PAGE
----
The thing I love the most about working at The Literacy Lab is knowing that our program works. As the Director of Data and Evaluation, I have the privilege of seeing this evidence first hand. We have made a commitment to having a measurable impact. The Literacy Lab takes a strategic, data-informed approach to helping our students build the skills they will need in school and in life.
Literacy is the key to student success
There are many ways to make an impact on student academic outcomes. To maximize our impact, we focus on the one skill that underlies all the rest: literacy. All subjects require fluent, on-grade-level reading as a prerequisite to successfully engaging with the content. When I was a math teacher, I had many students whose struggles with math stemmed from their struggles with reading what was being asked of them and processing complex math vocabulary.
Students of all ages benefit from literacy intervention. At The Literacy Lab, we have narrowed our focus to the grades where we can have the greatest impact. We intervene as early as possible. Educators will be very familiar with the adage that third grade is the time when students stop learning to read and start reading to learn. Research shows that students who read proficiently by third grade are more likely to graduate high school. We work with students as young as Pre-K, when they’re entering the school system, up until third grade, just before that critical moment.
Finally, there are lots of ways to deliver literacy intervention. Research tells us that students who receive one-on-one tutoring make the most improvement in reading. As a result, we recruit a corps of full-time tutors and train them on a set of research-backed, high-impact literacy interventions.
In short, we take the most essential skill in education and apply intervention at the most efficient time using the strategies with the best record of impact. And that is the basis of our program.
Student data drives results
While we see this as a recipe for success, we know we can be even more intentional. Just because we know that our interventions have worked in the past does not guarantee that they are working for a particular student. Keeping careful tabs on this is what helps to ensure our program works.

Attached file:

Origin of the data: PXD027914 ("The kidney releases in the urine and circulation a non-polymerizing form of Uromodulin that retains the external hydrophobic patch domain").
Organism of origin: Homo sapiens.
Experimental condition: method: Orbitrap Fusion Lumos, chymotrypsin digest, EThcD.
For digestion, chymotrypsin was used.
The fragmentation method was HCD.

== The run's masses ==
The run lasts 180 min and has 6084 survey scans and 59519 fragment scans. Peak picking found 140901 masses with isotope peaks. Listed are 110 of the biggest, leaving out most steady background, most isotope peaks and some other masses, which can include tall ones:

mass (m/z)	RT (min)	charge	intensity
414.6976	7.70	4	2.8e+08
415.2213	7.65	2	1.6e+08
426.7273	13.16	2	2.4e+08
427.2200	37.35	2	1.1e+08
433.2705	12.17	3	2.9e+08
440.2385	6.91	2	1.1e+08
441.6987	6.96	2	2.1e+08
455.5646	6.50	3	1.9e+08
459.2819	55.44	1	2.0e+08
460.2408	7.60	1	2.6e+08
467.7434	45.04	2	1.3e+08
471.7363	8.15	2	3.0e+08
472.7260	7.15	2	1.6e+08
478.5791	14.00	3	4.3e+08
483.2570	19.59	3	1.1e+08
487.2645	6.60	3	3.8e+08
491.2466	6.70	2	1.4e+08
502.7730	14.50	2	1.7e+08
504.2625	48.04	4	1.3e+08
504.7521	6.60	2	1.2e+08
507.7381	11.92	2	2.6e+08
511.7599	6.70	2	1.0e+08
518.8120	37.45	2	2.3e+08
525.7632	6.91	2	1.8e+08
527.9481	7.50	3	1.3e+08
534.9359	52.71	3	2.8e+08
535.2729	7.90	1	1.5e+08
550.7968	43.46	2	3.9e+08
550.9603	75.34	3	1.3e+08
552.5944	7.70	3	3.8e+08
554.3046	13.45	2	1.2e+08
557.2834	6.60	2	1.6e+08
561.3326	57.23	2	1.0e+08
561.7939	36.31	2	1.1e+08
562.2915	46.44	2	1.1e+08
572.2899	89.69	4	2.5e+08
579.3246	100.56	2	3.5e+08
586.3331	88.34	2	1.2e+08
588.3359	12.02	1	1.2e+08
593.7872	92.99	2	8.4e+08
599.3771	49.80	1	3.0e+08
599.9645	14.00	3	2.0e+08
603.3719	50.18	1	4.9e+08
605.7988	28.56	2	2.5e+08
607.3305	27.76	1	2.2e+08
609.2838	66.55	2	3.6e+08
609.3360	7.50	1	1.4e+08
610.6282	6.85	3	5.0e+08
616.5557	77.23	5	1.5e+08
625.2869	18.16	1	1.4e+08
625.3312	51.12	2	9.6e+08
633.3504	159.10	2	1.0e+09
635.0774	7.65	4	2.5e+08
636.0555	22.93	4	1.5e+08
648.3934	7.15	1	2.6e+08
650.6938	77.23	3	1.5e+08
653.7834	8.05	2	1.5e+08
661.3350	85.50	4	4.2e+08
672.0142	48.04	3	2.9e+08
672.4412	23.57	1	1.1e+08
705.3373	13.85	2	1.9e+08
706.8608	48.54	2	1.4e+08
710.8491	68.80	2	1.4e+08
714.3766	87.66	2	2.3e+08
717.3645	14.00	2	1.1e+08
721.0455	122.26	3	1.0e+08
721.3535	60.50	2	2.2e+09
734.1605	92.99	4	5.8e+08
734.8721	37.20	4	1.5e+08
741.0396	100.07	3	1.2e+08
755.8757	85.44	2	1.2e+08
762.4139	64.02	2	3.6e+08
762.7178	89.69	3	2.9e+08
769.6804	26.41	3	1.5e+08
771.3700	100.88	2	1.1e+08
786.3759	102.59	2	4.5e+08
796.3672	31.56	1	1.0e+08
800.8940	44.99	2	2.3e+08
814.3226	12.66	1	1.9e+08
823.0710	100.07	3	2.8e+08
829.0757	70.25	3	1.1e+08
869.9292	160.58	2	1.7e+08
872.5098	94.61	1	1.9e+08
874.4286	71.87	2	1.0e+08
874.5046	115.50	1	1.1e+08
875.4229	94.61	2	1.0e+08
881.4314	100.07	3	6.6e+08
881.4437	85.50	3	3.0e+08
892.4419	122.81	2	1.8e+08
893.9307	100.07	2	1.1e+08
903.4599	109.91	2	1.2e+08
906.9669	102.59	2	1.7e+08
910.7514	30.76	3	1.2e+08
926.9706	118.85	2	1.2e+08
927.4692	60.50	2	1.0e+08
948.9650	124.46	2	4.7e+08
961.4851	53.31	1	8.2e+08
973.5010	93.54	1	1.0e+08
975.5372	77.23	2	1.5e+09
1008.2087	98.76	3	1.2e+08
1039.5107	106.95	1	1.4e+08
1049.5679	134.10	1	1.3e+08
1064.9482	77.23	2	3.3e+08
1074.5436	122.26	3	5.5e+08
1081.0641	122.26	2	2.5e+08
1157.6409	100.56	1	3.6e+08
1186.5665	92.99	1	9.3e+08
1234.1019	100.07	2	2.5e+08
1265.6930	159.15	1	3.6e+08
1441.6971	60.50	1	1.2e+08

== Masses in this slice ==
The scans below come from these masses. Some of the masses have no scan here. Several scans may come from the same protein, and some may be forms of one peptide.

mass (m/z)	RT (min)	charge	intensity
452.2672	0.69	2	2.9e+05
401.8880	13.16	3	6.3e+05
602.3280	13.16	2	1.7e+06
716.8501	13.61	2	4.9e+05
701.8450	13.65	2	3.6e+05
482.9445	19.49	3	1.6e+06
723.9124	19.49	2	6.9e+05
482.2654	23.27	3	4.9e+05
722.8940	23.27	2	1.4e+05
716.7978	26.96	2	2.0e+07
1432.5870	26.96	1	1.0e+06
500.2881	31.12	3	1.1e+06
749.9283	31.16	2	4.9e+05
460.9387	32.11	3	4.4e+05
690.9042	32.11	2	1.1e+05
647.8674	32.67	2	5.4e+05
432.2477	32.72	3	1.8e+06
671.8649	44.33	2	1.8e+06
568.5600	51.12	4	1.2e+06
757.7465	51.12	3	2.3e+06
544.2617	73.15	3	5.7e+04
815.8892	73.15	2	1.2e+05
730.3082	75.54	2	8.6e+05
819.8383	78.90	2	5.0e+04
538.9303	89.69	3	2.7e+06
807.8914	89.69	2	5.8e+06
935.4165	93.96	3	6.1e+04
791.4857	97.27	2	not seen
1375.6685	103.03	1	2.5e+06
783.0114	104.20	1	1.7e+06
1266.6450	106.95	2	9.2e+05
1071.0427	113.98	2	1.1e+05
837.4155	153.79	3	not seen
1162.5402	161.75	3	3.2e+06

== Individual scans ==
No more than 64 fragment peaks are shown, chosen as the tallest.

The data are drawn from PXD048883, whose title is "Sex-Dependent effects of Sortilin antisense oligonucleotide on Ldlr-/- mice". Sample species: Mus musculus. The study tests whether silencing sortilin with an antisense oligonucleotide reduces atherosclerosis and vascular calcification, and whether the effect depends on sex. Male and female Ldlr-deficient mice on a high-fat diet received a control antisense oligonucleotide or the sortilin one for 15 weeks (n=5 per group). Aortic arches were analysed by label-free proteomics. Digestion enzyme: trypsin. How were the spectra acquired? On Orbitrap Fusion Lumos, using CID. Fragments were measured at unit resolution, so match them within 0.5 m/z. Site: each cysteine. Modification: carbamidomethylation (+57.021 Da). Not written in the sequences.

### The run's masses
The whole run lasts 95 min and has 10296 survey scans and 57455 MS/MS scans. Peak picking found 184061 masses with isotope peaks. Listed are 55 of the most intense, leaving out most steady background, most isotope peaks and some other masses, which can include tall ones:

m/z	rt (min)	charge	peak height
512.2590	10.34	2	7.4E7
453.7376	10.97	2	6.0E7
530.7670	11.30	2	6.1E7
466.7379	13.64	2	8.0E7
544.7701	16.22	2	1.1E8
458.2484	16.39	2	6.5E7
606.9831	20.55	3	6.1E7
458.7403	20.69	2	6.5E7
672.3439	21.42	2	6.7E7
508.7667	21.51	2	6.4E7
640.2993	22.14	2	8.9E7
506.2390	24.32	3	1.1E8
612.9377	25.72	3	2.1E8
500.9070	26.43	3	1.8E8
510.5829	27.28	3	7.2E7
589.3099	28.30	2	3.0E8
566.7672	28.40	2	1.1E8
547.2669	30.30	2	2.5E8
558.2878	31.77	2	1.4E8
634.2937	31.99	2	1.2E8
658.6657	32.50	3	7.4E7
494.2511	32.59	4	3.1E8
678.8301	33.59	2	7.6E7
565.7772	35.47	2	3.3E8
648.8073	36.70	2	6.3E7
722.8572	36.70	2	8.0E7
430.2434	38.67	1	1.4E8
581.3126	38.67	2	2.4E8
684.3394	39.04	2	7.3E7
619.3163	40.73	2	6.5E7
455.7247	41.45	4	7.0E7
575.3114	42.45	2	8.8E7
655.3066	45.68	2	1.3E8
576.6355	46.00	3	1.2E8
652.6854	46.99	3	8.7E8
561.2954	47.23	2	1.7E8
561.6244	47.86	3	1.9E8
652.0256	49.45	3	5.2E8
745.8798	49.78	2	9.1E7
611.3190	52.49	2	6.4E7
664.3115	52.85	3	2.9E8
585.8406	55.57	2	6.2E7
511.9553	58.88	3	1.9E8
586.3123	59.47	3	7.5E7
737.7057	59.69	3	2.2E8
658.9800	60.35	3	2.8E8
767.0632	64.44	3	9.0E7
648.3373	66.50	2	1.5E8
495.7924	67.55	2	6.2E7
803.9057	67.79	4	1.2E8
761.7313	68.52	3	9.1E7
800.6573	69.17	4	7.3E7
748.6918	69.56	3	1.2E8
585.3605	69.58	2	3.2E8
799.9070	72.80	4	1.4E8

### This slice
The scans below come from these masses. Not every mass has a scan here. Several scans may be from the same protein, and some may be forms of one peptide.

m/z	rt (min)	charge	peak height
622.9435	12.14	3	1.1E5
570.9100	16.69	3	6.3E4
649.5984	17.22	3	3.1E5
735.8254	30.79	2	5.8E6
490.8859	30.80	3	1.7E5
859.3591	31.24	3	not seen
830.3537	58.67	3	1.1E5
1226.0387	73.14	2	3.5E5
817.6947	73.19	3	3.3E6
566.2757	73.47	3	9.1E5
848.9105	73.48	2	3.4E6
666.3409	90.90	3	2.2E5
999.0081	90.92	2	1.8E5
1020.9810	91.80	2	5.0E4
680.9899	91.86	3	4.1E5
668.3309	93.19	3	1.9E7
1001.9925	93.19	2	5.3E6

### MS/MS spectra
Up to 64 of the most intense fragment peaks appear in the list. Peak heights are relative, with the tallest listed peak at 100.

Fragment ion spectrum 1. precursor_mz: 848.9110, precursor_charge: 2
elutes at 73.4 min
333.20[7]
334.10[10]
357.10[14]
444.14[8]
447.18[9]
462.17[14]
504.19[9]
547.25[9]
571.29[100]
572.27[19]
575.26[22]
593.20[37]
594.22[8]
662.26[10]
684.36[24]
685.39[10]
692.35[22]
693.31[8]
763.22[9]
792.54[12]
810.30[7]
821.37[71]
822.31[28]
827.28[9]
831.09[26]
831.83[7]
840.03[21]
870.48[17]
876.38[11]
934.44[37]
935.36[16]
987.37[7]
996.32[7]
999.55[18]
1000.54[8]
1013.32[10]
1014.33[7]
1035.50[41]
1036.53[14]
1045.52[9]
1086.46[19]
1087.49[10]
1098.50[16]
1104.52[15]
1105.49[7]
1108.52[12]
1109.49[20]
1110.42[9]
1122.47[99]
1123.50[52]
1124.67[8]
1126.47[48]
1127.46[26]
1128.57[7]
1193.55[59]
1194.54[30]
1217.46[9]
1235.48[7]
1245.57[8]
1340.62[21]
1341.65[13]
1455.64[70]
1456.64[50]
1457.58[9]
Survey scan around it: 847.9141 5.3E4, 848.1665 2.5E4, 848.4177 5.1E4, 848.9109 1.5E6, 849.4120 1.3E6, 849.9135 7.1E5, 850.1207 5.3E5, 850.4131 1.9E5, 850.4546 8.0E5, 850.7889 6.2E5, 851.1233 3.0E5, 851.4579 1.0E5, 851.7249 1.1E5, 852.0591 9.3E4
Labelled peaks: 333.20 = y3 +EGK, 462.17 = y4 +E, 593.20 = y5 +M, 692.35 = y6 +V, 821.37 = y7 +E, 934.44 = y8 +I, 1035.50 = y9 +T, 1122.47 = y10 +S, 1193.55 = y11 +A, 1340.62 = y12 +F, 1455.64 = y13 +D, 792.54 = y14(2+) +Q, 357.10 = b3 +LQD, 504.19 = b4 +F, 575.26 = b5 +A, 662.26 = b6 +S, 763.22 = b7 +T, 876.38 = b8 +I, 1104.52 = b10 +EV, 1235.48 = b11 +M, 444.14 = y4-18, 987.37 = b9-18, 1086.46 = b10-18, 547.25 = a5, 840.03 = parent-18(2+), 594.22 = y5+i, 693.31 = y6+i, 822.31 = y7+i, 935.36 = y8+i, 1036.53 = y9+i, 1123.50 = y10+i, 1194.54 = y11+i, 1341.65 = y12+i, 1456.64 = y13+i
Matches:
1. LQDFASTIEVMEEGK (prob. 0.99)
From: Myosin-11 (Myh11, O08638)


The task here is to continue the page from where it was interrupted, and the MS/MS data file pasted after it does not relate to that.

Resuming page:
Though successful reading requires a variety of skills, there are certain skills at each grade level that predict future success in reading. Our tutors can measure these skills in sixty seconds. That means that they can assess their students every week, without their students even knowing they are being assessed. Having a weekly measure of students’ growth helps us answer some essential questions:
Is the intervention working?
How fast are students growing?
Are they on track to catch up with their peers?
By looking at these trends, we can tell how close our students are to meeting their goals. Our expert coaches help guide tutors to change interventions if needed.
A recipe for success
We know how hard educators work to ensure that their students are succeeding. With our commitment to targeted intervention and data-based decision making, we can ensure that our tutors’ energy inspires the greatest impact. And our efforts have paid off. For Kindergarten students whose fall scores are below grade level, Literacy Lab tutoring triples their likelihood of meeting grade-level targets by the spring. Students who receive Literacy Lab interventions in all grade levels make several months of reading growth above their comparable peers, on average. Do not take my word for it; ask our principals. Across our regions, 100 percent of principals agree that our program is having a positive impact on their students.
Education is complex, and we are only one small part. But we are doing everything we can to make sure that our part is as effective as possible. It seems to be working. And that is pretty darn cool.
Connor Nowalk has been on staff with The Literacy Lab since 2016. Prior to joining the team, Connor shared his love of numbers with high school students as a math teacher in Washington, DC and Kansas City, MO. Connor holds a Masters Degree in Data and Strategy from the University of Missouri – Columbia.